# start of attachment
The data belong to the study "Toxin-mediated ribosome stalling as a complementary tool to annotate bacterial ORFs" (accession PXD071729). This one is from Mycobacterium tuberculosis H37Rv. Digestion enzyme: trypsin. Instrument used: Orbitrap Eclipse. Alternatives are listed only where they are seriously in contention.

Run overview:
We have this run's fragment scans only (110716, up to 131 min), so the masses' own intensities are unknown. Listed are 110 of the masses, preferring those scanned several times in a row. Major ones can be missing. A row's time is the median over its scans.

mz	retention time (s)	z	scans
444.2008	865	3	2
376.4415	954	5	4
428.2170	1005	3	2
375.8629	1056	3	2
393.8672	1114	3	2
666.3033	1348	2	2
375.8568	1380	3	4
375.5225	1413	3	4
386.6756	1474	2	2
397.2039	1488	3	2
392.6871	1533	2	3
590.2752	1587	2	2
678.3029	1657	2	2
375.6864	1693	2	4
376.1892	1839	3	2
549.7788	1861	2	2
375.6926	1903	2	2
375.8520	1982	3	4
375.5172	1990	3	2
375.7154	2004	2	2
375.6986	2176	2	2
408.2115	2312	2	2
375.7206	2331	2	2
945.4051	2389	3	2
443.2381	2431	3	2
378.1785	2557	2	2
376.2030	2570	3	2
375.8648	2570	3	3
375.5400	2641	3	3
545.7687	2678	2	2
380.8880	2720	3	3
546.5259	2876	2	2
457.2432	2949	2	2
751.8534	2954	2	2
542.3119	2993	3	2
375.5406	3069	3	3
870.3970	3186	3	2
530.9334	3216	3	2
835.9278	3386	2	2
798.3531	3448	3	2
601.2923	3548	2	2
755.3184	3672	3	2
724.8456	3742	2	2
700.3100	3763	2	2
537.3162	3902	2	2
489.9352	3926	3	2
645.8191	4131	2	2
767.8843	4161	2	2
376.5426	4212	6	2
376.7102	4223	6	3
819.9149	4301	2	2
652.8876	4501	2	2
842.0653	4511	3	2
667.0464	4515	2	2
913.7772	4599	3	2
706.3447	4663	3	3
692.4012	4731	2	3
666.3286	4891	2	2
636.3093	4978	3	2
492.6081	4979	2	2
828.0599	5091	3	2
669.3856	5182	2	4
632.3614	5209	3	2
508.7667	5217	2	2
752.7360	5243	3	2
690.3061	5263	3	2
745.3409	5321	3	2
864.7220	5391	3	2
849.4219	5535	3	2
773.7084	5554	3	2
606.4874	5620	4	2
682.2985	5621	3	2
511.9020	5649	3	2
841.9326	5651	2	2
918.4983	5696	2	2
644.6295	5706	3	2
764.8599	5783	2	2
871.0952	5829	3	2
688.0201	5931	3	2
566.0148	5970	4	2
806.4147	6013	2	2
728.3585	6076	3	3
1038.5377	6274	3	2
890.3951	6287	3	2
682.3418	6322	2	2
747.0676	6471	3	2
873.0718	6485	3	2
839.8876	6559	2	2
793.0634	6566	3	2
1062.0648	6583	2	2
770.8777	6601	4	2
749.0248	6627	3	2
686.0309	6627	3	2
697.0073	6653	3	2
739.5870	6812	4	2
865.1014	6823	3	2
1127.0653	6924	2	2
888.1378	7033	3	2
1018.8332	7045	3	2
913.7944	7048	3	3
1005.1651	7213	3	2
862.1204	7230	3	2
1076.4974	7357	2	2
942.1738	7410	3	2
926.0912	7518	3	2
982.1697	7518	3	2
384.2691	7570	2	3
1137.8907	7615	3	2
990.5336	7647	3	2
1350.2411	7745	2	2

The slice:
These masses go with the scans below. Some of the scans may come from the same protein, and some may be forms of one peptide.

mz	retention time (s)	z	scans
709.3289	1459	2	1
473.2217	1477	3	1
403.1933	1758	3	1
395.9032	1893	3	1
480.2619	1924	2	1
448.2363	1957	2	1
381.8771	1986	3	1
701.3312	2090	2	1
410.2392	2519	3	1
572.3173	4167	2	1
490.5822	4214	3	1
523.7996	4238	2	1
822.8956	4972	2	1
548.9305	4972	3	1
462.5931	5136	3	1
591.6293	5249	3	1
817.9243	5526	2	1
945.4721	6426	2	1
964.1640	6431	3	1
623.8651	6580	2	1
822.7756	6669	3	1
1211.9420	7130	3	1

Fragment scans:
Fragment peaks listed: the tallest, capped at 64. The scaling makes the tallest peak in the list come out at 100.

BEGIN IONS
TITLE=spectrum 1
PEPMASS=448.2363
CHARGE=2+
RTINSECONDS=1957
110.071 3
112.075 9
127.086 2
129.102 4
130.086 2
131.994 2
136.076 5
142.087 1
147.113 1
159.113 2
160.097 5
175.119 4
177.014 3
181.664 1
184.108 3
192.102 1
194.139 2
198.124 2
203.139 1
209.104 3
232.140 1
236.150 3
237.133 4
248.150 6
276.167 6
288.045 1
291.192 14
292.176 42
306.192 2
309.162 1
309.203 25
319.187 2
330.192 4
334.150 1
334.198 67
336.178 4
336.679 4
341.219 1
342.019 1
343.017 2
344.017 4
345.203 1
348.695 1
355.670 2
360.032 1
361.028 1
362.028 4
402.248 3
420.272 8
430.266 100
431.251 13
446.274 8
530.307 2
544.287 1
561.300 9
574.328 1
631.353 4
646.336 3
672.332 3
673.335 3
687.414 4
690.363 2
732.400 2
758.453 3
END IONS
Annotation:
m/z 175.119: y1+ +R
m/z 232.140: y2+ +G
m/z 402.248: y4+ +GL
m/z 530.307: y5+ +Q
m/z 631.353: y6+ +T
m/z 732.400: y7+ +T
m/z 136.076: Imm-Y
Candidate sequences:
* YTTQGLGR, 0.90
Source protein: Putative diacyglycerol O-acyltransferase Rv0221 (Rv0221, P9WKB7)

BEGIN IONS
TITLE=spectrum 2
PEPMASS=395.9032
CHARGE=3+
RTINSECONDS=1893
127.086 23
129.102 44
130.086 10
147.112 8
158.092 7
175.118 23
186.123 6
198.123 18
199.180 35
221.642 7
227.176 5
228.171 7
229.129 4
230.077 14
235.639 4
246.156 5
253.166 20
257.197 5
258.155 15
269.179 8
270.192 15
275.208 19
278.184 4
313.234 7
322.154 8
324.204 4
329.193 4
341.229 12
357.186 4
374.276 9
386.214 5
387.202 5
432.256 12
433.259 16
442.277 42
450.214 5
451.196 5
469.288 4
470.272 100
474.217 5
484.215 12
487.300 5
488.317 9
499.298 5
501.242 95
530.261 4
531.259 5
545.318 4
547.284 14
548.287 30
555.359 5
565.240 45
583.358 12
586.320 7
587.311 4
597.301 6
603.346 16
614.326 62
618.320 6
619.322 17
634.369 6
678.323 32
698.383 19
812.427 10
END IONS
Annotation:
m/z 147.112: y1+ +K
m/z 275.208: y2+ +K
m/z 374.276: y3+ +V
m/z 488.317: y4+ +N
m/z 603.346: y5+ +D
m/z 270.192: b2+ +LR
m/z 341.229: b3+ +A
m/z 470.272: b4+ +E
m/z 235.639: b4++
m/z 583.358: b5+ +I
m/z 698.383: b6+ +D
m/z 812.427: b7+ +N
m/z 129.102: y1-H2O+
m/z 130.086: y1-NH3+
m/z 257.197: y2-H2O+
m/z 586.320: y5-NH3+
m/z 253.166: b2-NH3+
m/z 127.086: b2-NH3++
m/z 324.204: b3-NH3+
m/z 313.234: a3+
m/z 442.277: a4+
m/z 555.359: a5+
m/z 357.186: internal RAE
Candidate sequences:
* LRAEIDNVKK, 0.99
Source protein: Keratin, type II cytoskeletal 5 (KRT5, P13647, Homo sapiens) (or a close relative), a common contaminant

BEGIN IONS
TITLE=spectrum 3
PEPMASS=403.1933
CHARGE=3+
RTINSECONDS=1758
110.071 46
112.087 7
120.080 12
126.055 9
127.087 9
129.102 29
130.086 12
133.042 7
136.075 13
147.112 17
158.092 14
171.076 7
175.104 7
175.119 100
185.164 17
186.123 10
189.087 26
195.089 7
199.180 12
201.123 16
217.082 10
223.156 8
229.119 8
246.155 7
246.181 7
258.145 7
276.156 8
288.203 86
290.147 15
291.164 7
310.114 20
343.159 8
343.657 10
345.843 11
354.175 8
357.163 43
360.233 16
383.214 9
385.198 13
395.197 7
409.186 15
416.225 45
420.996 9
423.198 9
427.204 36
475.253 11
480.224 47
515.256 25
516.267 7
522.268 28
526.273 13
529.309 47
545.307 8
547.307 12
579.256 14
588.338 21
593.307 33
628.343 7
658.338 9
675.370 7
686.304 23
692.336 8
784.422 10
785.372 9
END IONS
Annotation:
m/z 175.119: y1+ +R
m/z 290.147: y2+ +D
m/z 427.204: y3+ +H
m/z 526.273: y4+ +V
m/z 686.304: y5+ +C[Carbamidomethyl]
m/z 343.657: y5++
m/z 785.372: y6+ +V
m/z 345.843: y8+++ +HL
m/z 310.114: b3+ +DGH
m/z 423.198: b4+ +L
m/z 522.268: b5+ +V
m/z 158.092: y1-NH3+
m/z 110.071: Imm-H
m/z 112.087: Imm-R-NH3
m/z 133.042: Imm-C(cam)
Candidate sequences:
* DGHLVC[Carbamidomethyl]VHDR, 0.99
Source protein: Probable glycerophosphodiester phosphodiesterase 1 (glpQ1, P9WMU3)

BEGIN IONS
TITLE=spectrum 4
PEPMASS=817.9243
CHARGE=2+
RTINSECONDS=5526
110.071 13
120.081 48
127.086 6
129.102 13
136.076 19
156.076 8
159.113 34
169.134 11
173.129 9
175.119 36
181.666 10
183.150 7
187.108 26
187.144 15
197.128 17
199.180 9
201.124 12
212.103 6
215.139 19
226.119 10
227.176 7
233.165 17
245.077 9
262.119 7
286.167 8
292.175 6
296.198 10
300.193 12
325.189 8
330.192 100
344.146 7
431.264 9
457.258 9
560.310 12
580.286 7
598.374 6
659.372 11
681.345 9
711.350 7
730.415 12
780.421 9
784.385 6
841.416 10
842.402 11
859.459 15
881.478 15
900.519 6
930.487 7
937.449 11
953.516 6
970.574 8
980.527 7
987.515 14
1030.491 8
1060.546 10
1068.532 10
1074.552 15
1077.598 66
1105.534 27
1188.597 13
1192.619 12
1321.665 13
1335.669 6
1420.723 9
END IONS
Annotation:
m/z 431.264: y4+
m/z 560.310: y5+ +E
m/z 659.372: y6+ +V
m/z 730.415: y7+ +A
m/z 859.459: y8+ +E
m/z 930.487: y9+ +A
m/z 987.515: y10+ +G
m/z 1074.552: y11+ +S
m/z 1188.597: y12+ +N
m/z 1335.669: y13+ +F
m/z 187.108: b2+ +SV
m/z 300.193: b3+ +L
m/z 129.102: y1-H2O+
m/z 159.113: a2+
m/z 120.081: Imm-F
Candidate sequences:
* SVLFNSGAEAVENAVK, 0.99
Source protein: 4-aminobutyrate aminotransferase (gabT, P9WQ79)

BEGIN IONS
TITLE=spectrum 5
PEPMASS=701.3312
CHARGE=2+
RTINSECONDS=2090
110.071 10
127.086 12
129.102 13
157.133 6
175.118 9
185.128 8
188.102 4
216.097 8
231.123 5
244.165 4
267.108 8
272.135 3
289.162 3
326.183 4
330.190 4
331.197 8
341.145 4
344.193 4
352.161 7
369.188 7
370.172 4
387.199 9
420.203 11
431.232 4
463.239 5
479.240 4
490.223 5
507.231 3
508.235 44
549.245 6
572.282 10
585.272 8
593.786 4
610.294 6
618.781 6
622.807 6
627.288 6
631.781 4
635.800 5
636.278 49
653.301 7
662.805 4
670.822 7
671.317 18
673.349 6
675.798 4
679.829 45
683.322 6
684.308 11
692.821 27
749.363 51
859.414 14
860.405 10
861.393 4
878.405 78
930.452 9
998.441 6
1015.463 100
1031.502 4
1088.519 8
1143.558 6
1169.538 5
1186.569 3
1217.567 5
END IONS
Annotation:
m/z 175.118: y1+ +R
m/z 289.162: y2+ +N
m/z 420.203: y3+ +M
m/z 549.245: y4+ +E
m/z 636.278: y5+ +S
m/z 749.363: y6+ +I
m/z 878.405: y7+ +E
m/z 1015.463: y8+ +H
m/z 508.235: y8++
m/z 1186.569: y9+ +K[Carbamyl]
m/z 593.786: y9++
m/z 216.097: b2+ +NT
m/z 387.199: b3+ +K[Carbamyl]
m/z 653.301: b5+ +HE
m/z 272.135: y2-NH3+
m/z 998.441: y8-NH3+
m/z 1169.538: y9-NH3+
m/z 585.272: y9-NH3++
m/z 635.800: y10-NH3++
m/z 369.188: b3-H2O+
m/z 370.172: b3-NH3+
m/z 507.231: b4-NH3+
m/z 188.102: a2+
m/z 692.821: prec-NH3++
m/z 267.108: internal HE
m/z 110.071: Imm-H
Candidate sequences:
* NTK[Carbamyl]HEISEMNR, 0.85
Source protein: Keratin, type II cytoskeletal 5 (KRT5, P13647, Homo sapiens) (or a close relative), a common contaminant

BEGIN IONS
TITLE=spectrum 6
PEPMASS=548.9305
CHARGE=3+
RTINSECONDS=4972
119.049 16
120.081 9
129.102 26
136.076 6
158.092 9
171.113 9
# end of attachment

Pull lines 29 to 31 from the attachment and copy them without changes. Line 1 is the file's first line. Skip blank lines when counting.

443.2381	2431	3	2
378.1785	2557	2	2
376.2030	2570	3	2